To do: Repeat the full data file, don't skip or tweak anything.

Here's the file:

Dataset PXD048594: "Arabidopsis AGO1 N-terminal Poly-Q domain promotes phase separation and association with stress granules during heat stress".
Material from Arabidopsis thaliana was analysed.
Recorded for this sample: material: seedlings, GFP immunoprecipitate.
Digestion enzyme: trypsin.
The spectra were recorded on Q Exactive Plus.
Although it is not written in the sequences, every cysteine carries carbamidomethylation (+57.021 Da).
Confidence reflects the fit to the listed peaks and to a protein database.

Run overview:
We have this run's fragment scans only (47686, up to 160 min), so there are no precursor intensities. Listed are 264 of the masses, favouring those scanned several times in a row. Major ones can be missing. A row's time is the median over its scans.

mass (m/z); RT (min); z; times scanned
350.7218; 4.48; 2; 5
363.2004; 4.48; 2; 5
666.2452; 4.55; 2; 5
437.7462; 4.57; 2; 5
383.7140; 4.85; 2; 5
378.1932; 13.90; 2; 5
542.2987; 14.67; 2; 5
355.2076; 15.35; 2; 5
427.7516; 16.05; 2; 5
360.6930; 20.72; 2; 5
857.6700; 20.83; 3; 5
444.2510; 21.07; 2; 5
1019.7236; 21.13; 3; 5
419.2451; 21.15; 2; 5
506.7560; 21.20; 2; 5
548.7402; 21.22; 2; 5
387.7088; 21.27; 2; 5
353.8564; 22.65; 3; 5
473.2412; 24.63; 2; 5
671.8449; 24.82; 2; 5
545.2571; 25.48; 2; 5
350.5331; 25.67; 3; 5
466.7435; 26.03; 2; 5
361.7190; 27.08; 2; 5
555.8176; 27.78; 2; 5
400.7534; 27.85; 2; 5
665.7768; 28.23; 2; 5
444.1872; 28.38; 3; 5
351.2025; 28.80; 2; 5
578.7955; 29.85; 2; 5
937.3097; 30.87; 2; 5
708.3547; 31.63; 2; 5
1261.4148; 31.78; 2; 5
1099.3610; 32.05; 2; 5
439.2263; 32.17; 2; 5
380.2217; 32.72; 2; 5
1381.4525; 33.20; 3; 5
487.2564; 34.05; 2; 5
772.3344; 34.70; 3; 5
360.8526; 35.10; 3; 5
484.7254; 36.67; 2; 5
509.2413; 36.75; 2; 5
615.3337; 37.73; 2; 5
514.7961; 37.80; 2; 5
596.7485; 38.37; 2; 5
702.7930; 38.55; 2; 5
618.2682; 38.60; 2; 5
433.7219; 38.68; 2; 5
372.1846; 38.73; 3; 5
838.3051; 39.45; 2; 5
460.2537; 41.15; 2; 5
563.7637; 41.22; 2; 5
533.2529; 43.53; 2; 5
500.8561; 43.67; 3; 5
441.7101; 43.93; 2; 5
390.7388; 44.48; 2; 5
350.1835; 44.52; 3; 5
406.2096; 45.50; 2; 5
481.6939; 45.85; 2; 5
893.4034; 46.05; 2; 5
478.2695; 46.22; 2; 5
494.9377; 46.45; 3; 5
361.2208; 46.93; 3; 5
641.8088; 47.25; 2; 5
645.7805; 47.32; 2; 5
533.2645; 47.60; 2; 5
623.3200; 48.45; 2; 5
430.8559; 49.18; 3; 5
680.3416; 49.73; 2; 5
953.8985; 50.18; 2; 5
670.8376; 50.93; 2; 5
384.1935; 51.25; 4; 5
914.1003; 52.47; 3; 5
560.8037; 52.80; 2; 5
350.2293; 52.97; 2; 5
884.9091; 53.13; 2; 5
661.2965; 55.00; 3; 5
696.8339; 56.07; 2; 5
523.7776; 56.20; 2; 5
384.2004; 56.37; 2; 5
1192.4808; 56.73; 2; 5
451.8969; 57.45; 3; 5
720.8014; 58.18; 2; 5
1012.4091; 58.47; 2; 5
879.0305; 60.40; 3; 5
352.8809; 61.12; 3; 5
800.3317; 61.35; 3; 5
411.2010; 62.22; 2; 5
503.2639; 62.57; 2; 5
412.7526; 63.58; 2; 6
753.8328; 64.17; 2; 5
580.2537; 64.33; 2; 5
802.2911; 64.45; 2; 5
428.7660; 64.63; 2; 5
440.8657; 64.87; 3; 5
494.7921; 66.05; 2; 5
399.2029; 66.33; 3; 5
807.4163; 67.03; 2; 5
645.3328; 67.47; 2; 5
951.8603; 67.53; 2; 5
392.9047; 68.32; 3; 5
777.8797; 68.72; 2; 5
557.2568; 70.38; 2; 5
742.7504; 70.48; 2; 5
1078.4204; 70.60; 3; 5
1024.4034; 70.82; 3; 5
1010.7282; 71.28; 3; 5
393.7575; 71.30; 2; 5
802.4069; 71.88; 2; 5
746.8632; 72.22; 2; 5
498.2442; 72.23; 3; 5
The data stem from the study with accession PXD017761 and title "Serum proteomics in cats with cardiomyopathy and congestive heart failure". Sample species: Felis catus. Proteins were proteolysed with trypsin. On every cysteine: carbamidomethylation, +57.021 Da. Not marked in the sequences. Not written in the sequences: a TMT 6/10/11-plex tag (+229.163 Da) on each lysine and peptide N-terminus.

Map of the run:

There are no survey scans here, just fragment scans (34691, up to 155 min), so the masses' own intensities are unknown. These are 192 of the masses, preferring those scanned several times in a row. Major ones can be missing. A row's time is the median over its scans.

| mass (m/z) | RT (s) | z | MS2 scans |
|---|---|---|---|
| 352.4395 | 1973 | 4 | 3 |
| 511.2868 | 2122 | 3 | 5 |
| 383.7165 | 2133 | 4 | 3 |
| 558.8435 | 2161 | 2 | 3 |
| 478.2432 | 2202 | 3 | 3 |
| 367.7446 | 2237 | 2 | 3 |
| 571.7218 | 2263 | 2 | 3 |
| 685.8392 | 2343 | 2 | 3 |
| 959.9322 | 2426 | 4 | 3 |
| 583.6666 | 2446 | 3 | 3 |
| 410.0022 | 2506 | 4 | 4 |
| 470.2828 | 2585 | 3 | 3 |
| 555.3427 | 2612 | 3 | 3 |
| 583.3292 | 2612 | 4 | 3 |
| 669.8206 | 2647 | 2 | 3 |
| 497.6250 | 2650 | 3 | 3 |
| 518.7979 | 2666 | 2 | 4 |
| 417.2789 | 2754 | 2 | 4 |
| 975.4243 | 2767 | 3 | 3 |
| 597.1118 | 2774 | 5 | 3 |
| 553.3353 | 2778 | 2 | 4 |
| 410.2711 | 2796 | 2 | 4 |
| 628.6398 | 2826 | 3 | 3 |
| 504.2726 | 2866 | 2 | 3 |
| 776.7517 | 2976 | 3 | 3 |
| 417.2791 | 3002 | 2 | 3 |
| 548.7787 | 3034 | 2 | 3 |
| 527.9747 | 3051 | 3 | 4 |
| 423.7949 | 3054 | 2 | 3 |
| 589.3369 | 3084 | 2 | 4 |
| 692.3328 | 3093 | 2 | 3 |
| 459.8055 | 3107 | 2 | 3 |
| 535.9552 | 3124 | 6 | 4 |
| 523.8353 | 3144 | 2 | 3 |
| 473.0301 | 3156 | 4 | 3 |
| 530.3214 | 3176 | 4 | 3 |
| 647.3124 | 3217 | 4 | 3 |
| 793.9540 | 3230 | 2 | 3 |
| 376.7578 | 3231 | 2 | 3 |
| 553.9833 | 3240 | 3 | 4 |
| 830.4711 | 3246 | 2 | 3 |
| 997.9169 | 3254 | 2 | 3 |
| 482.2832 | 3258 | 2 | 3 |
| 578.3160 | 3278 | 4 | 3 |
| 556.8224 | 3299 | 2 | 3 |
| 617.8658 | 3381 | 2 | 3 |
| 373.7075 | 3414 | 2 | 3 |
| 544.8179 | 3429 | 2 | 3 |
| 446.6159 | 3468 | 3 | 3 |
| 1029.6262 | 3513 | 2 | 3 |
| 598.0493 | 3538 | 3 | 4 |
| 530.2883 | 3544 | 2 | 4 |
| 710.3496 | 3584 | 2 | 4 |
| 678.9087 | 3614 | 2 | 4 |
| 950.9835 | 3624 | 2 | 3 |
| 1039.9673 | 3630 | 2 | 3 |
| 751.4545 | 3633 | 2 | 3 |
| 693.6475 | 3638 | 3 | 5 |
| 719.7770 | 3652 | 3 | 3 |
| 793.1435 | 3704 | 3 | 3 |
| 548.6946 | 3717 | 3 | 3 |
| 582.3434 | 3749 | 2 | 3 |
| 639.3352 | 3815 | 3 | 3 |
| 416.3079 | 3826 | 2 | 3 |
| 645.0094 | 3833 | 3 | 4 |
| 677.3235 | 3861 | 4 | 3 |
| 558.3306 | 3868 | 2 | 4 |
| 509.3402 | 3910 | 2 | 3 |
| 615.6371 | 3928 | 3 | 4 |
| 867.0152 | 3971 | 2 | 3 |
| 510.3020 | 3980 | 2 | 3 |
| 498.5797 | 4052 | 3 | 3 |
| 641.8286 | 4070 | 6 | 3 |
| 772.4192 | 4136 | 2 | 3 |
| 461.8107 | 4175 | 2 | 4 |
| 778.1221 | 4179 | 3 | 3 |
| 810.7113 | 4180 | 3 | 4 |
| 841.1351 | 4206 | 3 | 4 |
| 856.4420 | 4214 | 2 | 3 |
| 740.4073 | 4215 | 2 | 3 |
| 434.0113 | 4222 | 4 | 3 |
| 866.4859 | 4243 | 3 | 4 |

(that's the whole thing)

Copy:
Dataset PXD048594: "Arabidopsis AGO1 N-terminal Poly-Q domain promotes phase separation and association with stress granules during heat stress".
Material from Arabidopsis thaliana was analysed.
Recorded for this sample: material: seedlings, GFP immunoprecipitate.
Digestion enzyme: trypsin.
The spectra were recorded on Q Exactive Plus.
Although it is not written in the sequences, every cysteine carries carbamidomethylation (+57.021 Da).
Confidence reflects the fit to the listed peaks and to a protein database.

Run overview:
We have this run's fragment scans only (47686, up to 160 min), so there are no precursor intensities. Listed are 264 of the masses, favouring those scanned several times in a row. Major ones can be missing. A row's time is the median over its scans.

mass (m/z); RT (min); z; times scanned
350.7218; 4.48; 2; 5
363.2004; 4.48; 2; 5
666.2452; 4.55; 2; 5
437.7462; 4.57; 2; 5
383.7140; 4.85; 2; 5
378.1932; 13.90; 2; 5
542.2987; 14.67; 2; 5
355.2076; 15.35; 2; 5
427.7516; 16.05; 2; 5
360.6930; 20.72; 2; 5
857.6700; 20.83; 3; 5
444.2510; 21.07; 2; 5
1019.7236; 21.13; 3; 5
419.2451; 21.15; 2; 5
506.7560; 21.20; 2; 5
548.7402; 21.22; 2; 5
387.7088; 21.27; 2; 5
353.8564; 22.65; 3; 5
473.2412; 24.63; 2; 5
671.8449; 24.82; 2; 5
545.2571; 25.48; 2; 5
350.5331; 25.67; 3; 5
466.7435; 26.03; 2; 5
361.7190; 27.08; 2; 5
555.8176; 27.78; 2; 5
400.7534; 27.85; 2; 5
665.7768; 28.23; 2; 5
444.1872; 28.38; 3; 5
351.2025; 28.80; 2; 5
578.7955; 29.85; 2; 5
937.3097; 30.87; 2; 5
708.3547; 31.63; 2; 5
1261.4148; 31.78; 2; 5
1099.3610; 32.05; 2; 5
439.2263; 32.17; 2; 5
380.2217; 32.72; 2; 5
1381.4525; 33.20; 3; 5
487.2564; 34.05; 2; 5
772.3344; 34.70; 3; 5
360.8526; 35.10; 3; 5
484.7254; 36.67; 2; 5
509.2413; 36.75; 2; 5
615.3337; 37.73; 2; 5
514.7961; 37.80; 2; 5
596.7485; 38.37; 2; 5
702.7930; 38.55; 2; 5
618.2682; 38.60; 2; 5
433.7219; 38.68; 2; 5
372.1846; 38.73; 3; 5
838.3051; 39.45; 2; 5
460.2537; 41.15; 2; 5
563.7637; 41.22; 2; 5
533.2529; 43.53; 2; 5
500.8561; 43.67; 3; 5
441.7101; 43.93; 2; 5
390.7388; 44.48; 2; 5
350.1835; 44.52; 3; 5
406.2096; 45.50; 2; 5
481.6939; 45.85; 2; 5
893.4034; 46.05; 2; 5
478.2695; 46.22; 2; 5
494.9377; 46.45; 3; 5
361.2208; 46.93; 3; 5
641.8088; 47.25; 2; 5
645.7805; 47.32; 2; 5
533.2645; 47.60; 2; 5
623.3200; 48.45; 2; 5
430.8559; 49.18; 3; 5
680.3416; 49.73; 2; 5
953.8985; 50.18; 2; 5
670.8376; 50.93; 2; 5
384.1935; 51.25; 4; 5
914.1003; 52.47; 3; 5
560.8037; 52.80; 2; 5
350.2293; 52.97; 2; 5
884.9091; 53.13; 2; 5
661.2965; 55.00; 3; 5
696.8339; 56.07; 2; 5
523.7776; 56.20; 2; 5
384.2004; 56.37; 2; 5
1192.4808; 56.73; 2; 5
451.8969; 57.45; 3; 5
720.8014; 58.18; 2; 5
1012.4091; 58.47; 2; 5
879.0305; 60.40; 3; 5
352.8809; 61.12; 3; 5
800.3317; 61.35; 3; 5
411.2010; 62.22; 2; 5
503.2639; 62.57; 2; 5
412.7526; 63.58; 2; 6
753.8328; 64.17; 2; 5
580.2537; 64.33; 2; 5
802.2911; 64.45; 2; 5
428.7660; 64.63; 2; 5
440.8657; 64.87; 3; 5
494.7921; 66.05; 2; 5
399.2029; 66.33; 3; 5
807.4163; 67.03; 2; 5
645.3328; 67.47; 2; 5
951.8603; 67.53; 2; 5
392.9047; 68.32; 3; 5
777.8797; 68.72; 2; 5
557.2568; 70.38; 2; 5
742.7504; 70.48; 2; 5
1078.4204; 70.60; 3; 5
1024.4034; 70.82; 3; 5
1010.7282; 71.28; 3; 5
393.7575; 71.30; 2; 5
802.4069; 71.88; 2; 5
746.8632; 72.22; 2; 5
498.2442; 72.23; 3; 5
The data stem from the study with accession PXD017761 and title "Serum proteomics in cats with cardiomyopathy and congestive heart failure". Sample species: Felis catus. Proteins were proteolysed with trypsin. On every cysteine: carbamidomethylation, +57.021 Da. Not marked in the sequences. Not written in the sequences: a TMT 6/10/11-plex tag (+229.163 Da) on each lysine and peptide N-terminus.

Map of the run:

There are no survey scans here, just fragment scans (34691, up to 155 min), so the masses' own intensities are unknown. These are 192 of the masses, preferring those scanned several times in a row. Major ones can be missing. A row's time is the median over its scans.

| mass (m/z) | RT (s) | z | MS2 scans |
|---|---|---|---|
| 352.4395 | 1973 | 4 | 3 |
| 511.2868 | 2122 | 3 | 5 |
| 383.7165 | 2133 | 4 | 3 |
| 558.8435 | 2161 | 2 | 3 |
| 478.2432 | 2202 | 3 | 3 |
| 367.7446 | 2237 | 2 | 3 |
| 571.7218 | 2263 | 2 | 3 |
| 685.8392 | 2343 | 2 | 3 |
| 959.9322 | 2426 | 4 | 3 |
| 583.6666 | 2446 | 3 | 3 |
| 410.0022 | 2506 | 4 | 4 |
| 470.2828 | 2585 | 3 | 3 |
| 555.3427 | 2612 | 3 | 3 |
| 583.3292 | 2612 | 4 | 3 |
| 669.8206 | 2647 | 2 | 3 |
| 497.6250 | 2650 | 3 | 3 |
| 518.7979 | 2666 | 2 | 4 |
| 417.2789 | 2754 | 2 | 4 |
| 975.4243 | 2767 | 3 | 3 |
| 597.1118 | 2774 | 5 | 3 |
| 553.3353 | 2778 | 2 | 4 |
| 410.2711 | 2796 | 2 | 4 |
| 628.6398 | 2826 | 3 | 3 |
| 504.2726 | 2866 | 2 | 3 |
| 776.7517 | 2976 | 3 | 3 |
| 417.2791 | 3002 | 2 | 3 |
| 548.7787 | 3034 | 2 | 3 |
| 527.9747 | 3051 | 3 | 4 |
| 423.7949 | 3054 | 2 | 3 |
| 589.3369 | 3084 | 2 | 4 |
| 692.3328 | 3093 | 2 | 3 |
| 459.8055 | 3107 | 2 | 3 |
| 535.9552 | 3124 | 6 | 4 |
| 523.8353 | 3144 | 2 | 3 |
| 473.0301 | 3156 | 4 | 3 |
| 530.3214 | 3176 | 4 | 3 |
| 647.3124 | 3217 | 4 | 3 |
| 793.9540 | 3230 | 2 | 3 |
| 376.7578 | 3231 | 2 | 3 |
| 553.9833 | 3240 | 3 | 4 |
| 830.4711 | 3246 | 2 | 3 |
| 997.9169 | 3254 | 2 | 3 |
| 482.2832 | 3258 | 2 | 3 |
| 578.3160 | 3278 | 4 | 3 |
| 556.8224 | 3299 | 2 | 3 |
| 617.8658 | 3381 | 2 | 3 |
| 373.7075 | 3414 | 2 | 3 |
| 544.8179 | 3429 | 2 | 3 |
| 446.6159 | 3468 | 3 | 3 |
| 1029.6262 | 3513 | 2 | 3 |
| 598.0493 | 3538 | 3 | 4 |
| 530.2883 | 3544 | 2 | 4 |
| 710.3496 | 3584 | 2 | 4 |
| 678.9087 | 3614 | 2 | 4 |
| 950.9835 | 3624 | 2 | 3 |
| 1039.9673 | 3630 | 2 | 3 |
| 751.4545 | 3633 | 2 | 3 |
| 693.6475 | 3638 | 3 | 5 |
| 719.7770 | 3652 | 3 | 3 |
| 793.1435 | 3704 | 3 | 3 |
| 548.6946 | 3717 | 3 | 3 |
| 582.3434 | 3749 | 2 | 3 |
| 639.3352 | 3815 | 3 | 3 |
| 416.3079 | 3826 | 2 | 3 |
| 645.0094 | 3833 | 3 | 4 |
| 677.3235 | 3861 | 4 | 3 |
| 558.3306 | 3868 | 2 | 4 |
| 509.3402 | 3910 | 2 | 3 |
| 615.6371 | 3928 | 3 | 4 |
| 867.0152 | 3971 | 2 | 3 |
| 510.3020 | 3980 | 2 | 3 |
| 498.5797 | 4052 | 3 | 3 |
| 641.8286 | 4070 | 6 | 3 |
| 772.4192 | 4136 | 2 | 3 |
| 461.8107 | 4175 | 2 | 4 |
| 778.1221 | 4179 | 3 | 3 |
| 810.7113 | 4180 | 3 | 4 |
| 841.1351 | 4206 | 3 | 4 |
| 856.4420 | 4214 | 2 | 3 |
| 740.4073 | 4215 | 2 | 3 |
| 434.0113 | 4222 | 4 | 3 |
| 866.4859 | 4243 | 3 | 4 |